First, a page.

The Soothsayer tells Caesar in this scene, to beware the ides of March. Being arrogant like Caesar himself, he decides to not believe the Soothsayer's wise advise. He claims that Rome is more important than his own well-being while he continues to go about his business. "Beware the ides of March!" (1:2)
Act 4, Scene 3
Brutus joins the conspirators after much convincing. He takes charge in a way and becomes leader. He veto's the preposition of swearing to an oath, because they should be honest all of the time without the encouragement of an oath. "No, not an oath. If not the fare of men, the sufferance of our souls, the time's abuse..." (2:1)
Act 5, Scene 5
Due to his arrogance, Ceasar avoids the Soothsayer's advice and warnings and is killed by the conspirators. If he listened and took the wise advise of the Soothsayer, his life would have been spared. "Et tu, Brute? Then fall Caesar!" (3:1)
Caesar's ghost visit Brutus as he tries to sleep. His ghost tells Brutus that he shall see him in Philippi. This is foreshadowing that Ceasar will die in Philippi and they'll lose the war. As he awakens he asks the other men if they too saw the ghost. No one but him saw it. He then makes the decision to start the march. "To tell thee thou shall see me at Philippi" (4:3)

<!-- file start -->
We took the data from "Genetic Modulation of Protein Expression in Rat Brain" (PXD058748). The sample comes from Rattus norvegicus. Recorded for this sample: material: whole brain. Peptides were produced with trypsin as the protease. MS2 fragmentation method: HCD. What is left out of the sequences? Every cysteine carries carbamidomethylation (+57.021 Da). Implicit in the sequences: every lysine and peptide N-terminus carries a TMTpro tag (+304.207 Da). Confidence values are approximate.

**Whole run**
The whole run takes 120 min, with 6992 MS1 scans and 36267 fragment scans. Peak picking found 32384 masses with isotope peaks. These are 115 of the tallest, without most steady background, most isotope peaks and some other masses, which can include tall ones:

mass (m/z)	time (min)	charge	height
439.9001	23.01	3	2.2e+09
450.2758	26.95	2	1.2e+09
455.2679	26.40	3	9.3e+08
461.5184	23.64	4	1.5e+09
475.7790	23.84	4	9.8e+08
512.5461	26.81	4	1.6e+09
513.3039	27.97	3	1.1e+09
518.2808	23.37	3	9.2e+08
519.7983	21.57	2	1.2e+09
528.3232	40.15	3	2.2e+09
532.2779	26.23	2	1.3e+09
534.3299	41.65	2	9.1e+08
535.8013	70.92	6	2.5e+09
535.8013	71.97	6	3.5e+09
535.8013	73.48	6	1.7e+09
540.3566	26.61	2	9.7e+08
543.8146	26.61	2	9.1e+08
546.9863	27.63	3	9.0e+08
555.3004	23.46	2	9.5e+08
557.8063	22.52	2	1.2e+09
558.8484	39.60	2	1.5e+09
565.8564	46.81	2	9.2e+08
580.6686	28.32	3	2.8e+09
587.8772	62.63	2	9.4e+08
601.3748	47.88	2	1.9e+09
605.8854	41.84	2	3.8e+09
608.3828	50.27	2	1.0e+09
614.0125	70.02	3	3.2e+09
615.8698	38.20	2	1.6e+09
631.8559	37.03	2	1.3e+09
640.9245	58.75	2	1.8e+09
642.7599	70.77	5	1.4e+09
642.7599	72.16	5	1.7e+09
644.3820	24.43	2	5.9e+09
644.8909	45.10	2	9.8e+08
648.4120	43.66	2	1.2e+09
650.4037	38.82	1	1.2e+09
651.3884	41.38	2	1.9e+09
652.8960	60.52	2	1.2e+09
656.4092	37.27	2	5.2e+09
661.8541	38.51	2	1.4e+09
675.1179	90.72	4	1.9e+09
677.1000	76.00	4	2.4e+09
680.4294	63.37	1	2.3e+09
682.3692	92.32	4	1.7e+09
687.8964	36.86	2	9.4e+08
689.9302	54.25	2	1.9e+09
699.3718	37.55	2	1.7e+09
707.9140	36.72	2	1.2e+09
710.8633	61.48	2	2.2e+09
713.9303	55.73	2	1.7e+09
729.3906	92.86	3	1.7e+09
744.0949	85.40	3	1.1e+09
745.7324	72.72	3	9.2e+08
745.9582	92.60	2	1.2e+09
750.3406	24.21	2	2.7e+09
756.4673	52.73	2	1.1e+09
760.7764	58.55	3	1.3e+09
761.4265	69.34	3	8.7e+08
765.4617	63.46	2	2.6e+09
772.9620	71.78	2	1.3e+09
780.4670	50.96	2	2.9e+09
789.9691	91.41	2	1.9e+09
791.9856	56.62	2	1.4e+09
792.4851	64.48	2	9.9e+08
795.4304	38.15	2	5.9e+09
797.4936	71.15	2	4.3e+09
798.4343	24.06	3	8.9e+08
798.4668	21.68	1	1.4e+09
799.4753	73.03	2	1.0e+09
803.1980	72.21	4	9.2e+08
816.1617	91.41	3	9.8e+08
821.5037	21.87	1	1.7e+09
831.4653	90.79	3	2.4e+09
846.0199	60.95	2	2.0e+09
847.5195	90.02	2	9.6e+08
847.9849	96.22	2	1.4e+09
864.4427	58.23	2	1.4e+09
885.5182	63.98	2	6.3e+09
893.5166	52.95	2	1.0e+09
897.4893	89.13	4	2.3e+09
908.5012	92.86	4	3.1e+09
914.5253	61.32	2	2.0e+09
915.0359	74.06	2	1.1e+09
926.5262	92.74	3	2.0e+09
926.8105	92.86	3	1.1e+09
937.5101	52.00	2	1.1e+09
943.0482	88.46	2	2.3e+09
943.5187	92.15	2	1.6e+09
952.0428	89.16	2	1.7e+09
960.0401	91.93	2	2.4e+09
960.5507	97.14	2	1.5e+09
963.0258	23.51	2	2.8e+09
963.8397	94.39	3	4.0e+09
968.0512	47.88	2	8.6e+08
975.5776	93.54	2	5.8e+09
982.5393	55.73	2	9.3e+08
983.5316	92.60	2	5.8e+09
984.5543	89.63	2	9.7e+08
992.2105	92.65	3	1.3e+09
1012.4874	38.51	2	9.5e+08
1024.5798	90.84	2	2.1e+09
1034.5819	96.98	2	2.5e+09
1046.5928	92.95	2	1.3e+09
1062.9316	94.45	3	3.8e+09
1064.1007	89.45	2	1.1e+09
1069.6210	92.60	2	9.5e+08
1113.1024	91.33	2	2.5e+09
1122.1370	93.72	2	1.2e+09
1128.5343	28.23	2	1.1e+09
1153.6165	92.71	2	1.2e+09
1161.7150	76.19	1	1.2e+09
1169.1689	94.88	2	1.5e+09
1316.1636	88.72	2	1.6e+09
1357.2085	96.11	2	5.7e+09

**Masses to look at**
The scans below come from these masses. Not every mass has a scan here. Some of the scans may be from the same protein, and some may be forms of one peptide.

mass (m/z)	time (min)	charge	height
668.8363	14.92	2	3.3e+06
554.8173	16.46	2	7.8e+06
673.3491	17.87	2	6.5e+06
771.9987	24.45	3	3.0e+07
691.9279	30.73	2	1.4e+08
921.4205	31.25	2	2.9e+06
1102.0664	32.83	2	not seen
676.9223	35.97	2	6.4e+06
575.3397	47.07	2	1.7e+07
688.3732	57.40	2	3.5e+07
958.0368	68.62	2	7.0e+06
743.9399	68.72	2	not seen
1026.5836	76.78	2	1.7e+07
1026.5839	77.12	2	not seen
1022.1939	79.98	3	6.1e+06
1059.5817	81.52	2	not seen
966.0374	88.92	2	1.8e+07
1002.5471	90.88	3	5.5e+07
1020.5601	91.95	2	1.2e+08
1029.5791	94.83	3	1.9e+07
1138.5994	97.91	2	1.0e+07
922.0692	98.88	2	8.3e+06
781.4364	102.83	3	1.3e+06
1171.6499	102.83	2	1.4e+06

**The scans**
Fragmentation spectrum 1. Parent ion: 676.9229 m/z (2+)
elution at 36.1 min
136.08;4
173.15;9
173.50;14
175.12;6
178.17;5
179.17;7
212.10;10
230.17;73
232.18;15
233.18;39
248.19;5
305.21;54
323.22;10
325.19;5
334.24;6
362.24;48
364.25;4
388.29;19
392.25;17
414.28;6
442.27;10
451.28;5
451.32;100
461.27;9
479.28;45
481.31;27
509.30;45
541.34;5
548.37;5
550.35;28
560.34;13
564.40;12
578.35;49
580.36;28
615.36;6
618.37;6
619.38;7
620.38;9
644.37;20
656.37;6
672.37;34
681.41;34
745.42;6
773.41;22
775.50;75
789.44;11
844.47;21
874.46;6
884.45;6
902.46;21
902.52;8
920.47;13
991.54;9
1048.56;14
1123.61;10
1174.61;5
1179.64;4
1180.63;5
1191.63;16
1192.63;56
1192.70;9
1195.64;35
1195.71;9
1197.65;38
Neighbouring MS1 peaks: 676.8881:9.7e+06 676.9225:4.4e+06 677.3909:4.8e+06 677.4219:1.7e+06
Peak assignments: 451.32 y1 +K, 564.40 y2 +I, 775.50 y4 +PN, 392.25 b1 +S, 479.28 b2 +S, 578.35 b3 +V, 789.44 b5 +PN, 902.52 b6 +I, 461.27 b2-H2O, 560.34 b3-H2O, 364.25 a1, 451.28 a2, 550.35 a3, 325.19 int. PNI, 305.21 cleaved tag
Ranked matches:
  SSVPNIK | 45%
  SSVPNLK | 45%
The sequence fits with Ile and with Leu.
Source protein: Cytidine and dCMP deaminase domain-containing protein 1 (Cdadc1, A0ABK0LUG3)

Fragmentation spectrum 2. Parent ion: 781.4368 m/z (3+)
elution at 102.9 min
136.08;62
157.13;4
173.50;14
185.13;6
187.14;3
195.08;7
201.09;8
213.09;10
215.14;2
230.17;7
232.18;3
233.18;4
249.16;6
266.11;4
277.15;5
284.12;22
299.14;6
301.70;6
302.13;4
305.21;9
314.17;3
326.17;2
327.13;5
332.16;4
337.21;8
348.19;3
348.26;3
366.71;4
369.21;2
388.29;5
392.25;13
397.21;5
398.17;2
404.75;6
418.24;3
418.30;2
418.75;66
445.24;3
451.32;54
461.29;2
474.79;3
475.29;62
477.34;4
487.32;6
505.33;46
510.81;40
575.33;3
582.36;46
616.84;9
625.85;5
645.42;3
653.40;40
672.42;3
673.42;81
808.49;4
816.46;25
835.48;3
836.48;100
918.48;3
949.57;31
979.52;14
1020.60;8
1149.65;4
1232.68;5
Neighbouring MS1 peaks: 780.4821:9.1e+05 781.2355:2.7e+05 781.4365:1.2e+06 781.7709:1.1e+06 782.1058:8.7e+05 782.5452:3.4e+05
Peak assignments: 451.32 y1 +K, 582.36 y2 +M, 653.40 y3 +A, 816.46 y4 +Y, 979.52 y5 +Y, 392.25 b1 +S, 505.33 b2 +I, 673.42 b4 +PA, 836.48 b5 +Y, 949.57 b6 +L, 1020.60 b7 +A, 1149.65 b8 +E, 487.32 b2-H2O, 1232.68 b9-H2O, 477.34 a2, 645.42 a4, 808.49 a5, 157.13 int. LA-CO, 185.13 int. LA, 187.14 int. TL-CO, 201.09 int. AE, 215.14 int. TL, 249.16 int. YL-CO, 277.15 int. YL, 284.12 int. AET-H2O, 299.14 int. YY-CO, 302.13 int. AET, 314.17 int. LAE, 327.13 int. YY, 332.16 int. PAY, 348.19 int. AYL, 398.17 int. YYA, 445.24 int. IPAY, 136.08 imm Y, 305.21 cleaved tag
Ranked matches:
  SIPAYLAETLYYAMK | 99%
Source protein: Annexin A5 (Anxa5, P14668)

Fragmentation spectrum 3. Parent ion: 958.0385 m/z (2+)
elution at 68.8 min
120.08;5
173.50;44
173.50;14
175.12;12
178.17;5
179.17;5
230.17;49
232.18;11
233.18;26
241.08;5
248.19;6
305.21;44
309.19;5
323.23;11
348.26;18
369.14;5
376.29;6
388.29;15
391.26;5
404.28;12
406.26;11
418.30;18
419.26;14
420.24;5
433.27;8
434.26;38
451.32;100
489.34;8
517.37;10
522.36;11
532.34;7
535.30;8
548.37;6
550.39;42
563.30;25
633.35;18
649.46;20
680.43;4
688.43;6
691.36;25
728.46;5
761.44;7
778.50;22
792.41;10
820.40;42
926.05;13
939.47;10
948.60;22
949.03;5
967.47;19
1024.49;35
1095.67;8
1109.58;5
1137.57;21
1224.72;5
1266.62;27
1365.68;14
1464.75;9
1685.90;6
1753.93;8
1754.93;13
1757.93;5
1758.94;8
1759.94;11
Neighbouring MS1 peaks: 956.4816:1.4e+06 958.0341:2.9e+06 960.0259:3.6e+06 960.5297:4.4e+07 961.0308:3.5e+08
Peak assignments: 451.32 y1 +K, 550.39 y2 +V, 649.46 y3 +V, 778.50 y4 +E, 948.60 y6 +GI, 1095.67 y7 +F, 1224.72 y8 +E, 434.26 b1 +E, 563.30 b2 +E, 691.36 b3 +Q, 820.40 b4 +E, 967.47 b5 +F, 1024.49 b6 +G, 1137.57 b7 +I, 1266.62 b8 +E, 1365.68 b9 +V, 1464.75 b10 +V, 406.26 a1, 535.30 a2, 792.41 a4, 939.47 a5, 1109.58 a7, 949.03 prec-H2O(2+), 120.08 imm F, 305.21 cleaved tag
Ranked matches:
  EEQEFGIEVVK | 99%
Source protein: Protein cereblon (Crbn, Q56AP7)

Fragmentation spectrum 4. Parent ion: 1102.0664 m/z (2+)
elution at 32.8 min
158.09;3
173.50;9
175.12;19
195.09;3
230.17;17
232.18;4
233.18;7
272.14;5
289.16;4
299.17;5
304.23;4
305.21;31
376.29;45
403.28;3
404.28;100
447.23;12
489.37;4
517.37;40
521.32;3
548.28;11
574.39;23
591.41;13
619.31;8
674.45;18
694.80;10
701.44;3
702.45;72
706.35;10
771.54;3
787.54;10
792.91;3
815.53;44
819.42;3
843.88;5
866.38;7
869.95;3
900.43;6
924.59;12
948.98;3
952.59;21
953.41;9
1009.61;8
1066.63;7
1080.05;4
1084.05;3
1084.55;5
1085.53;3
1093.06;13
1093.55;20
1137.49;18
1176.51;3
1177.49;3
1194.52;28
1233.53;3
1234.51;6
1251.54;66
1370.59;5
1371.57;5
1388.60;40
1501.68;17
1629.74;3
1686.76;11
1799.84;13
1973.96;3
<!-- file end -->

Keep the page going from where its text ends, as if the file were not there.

Brutus kills himself because he comes to the realization that they've lost the battle. He asks tree men to assist him in this suicide, none of which agree to. The fourth man he asks is an old school friend, who says he'll help Caesar out of respect. "Farewell, good Strato- Caesar, now be still; I killed not thee with half so good at will" (5:5)
The theme of the play is that keeping your promises earns you more respect than lying to become powerful will. Brutus killed himself because he got defeated and he said he would end his life if it would if Rome's well-being relied on it. For this, he was properly buried. "This was the noblest Roman of them all. All the conspirators save only he did that. "